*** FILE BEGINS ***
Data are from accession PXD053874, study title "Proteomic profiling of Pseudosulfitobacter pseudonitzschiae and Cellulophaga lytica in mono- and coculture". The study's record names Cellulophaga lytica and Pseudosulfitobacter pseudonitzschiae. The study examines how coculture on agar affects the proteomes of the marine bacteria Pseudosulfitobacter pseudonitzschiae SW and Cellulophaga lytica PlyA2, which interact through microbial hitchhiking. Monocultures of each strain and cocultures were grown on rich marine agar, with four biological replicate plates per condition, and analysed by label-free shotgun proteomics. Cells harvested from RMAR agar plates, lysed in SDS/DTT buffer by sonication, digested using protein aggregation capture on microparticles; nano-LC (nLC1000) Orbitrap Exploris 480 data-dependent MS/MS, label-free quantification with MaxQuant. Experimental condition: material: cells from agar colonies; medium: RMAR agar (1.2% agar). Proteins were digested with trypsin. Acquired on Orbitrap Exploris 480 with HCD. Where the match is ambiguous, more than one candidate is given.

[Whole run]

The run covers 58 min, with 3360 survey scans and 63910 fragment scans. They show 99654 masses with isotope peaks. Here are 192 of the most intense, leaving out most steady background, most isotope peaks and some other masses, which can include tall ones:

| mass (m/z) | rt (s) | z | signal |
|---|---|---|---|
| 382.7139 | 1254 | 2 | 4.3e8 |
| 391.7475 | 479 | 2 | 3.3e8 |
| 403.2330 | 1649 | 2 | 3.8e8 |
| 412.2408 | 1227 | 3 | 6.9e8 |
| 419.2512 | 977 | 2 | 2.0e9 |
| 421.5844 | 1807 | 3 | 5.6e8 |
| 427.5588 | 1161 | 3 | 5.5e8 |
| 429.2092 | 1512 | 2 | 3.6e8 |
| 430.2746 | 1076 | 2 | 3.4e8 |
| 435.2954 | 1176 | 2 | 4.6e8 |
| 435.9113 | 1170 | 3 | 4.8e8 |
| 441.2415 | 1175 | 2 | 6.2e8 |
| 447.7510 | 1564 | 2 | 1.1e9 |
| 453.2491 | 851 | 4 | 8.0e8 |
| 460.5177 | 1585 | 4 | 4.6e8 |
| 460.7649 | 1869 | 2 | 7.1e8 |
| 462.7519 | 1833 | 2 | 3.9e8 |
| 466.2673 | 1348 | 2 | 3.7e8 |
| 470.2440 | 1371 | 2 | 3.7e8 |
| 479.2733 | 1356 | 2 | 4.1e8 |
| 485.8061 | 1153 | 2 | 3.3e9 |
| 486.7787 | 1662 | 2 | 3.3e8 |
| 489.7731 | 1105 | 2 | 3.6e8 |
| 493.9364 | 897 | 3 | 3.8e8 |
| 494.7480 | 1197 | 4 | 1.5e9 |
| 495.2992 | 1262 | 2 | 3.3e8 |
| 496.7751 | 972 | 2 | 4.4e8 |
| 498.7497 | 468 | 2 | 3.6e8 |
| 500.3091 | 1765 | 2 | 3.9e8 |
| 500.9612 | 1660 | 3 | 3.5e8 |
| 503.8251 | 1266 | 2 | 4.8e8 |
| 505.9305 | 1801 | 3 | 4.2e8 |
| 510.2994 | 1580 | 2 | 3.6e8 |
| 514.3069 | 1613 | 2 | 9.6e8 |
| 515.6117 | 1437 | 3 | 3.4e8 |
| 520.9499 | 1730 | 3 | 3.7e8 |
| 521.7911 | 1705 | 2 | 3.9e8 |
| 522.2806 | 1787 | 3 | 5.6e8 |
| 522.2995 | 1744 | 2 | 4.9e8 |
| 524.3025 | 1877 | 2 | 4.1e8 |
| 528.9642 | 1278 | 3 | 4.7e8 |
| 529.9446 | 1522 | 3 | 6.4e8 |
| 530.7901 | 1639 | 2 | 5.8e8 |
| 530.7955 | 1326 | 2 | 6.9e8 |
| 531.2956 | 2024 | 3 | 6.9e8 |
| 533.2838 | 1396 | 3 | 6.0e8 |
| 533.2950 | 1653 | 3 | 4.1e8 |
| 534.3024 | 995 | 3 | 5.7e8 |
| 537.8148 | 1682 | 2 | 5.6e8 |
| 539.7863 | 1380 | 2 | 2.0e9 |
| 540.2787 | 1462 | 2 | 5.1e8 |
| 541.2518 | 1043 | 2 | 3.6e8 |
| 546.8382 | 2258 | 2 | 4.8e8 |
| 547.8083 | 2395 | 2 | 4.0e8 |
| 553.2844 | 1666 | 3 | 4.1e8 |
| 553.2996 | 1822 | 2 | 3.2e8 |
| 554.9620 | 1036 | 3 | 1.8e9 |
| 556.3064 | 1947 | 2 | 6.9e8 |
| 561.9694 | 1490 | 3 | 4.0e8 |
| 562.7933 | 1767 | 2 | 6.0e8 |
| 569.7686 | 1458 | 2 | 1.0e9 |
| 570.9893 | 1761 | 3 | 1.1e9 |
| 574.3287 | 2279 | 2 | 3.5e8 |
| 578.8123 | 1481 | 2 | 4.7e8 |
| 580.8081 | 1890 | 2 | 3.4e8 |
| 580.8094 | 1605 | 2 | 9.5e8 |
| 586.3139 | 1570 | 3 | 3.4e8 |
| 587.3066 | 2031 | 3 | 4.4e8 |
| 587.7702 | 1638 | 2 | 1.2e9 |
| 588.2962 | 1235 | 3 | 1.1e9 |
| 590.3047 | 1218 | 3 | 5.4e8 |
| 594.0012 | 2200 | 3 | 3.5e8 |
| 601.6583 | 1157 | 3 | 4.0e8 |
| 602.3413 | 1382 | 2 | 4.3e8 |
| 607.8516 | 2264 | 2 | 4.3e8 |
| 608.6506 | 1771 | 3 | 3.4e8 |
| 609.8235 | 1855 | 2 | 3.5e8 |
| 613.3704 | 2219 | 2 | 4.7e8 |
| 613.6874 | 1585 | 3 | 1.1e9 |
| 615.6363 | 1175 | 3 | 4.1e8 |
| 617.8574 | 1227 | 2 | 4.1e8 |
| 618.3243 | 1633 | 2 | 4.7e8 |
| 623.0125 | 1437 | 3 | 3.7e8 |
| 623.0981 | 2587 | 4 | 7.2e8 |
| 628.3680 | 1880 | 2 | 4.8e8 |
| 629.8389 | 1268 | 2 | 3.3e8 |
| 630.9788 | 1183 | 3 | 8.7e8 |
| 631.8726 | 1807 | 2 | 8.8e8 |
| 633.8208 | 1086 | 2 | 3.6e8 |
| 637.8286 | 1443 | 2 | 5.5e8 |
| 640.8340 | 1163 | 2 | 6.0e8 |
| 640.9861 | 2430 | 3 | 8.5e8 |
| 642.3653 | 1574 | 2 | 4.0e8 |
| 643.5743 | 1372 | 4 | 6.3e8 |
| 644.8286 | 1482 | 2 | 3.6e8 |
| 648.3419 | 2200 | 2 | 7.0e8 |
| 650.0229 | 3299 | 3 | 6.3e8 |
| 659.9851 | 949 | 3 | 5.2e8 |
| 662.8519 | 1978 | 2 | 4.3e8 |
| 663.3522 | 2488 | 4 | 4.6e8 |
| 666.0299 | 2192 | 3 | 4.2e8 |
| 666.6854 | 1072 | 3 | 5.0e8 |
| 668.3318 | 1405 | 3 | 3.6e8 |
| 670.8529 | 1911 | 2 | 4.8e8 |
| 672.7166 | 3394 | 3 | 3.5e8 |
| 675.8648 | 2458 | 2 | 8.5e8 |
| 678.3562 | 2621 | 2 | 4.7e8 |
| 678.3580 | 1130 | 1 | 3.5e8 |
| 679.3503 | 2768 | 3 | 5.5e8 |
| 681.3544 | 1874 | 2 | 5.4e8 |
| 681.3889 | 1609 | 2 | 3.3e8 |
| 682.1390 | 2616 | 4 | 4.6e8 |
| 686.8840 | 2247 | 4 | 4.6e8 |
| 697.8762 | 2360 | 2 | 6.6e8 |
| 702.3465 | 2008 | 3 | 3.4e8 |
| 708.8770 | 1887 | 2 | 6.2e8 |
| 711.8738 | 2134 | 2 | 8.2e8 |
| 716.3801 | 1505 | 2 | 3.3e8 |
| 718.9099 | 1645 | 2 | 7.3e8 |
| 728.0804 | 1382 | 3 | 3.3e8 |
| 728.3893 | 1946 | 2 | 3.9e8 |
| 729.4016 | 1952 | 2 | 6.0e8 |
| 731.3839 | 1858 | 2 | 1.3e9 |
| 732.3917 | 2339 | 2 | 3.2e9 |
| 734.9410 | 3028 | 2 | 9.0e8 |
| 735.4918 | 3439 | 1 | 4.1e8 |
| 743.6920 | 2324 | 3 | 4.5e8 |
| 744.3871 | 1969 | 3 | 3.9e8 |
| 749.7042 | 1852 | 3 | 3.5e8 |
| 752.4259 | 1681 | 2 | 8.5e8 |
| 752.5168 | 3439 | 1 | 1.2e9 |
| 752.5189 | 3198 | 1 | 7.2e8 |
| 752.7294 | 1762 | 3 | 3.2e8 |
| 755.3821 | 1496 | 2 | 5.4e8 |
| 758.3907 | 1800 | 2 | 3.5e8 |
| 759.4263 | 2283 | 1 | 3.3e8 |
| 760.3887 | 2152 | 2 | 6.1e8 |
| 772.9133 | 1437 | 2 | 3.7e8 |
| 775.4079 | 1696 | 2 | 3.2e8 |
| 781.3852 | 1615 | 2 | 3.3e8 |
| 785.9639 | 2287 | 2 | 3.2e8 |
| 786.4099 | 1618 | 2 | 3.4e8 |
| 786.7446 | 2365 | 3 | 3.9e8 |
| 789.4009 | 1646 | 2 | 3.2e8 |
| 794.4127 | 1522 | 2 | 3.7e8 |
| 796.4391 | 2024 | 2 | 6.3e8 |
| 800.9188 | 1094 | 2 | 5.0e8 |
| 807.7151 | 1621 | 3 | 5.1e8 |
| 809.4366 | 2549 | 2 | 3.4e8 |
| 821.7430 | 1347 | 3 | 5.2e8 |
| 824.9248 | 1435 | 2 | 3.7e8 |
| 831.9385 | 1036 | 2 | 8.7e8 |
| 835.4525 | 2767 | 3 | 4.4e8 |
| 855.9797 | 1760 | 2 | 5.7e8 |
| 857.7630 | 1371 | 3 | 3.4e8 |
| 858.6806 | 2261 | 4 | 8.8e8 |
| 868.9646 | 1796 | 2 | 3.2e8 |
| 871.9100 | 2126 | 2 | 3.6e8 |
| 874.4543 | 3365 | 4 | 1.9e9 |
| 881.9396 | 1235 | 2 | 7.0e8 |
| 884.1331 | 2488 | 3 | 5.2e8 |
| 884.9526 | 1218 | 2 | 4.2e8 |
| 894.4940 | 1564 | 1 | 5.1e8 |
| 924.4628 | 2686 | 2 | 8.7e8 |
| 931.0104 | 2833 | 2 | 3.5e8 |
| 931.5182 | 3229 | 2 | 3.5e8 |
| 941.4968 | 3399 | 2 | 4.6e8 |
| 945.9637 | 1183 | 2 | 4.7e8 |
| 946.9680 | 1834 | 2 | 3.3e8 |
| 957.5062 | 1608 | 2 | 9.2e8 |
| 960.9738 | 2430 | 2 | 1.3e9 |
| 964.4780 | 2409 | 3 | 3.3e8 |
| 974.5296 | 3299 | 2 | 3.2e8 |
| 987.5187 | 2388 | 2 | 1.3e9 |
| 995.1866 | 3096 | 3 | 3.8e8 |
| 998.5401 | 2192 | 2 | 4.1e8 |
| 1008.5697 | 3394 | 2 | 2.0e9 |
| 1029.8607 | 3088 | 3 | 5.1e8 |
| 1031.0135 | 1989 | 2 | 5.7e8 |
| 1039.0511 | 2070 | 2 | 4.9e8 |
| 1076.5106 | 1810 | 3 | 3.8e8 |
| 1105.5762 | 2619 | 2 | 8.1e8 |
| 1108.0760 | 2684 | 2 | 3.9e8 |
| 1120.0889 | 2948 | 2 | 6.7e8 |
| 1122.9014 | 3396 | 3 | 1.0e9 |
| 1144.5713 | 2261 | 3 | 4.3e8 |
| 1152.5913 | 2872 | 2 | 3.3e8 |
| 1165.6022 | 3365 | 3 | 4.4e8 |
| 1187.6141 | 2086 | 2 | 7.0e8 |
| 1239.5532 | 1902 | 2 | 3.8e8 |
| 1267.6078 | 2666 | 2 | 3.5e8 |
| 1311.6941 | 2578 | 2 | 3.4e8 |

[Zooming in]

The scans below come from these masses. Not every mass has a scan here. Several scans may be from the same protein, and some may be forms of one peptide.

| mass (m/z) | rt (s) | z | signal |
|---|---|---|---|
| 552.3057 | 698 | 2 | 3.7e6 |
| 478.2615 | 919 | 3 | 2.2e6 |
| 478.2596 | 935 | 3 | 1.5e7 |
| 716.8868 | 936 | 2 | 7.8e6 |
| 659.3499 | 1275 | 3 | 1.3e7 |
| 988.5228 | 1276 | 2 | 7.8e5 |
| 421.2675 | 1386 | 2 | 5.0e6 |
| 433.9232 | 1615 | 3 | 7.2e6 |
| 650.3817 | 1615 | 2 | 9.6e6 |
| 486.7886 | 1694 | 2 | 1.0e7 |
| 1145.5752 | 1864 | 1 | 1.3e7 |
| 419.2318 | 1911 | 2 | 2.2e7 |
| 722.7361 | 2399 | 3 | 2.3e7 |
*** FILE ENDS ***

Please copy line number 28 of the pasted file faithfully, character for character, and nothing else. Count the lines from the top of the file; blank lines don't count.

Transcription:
| 489.7731 | 1105 | 2 | 3.6e8 |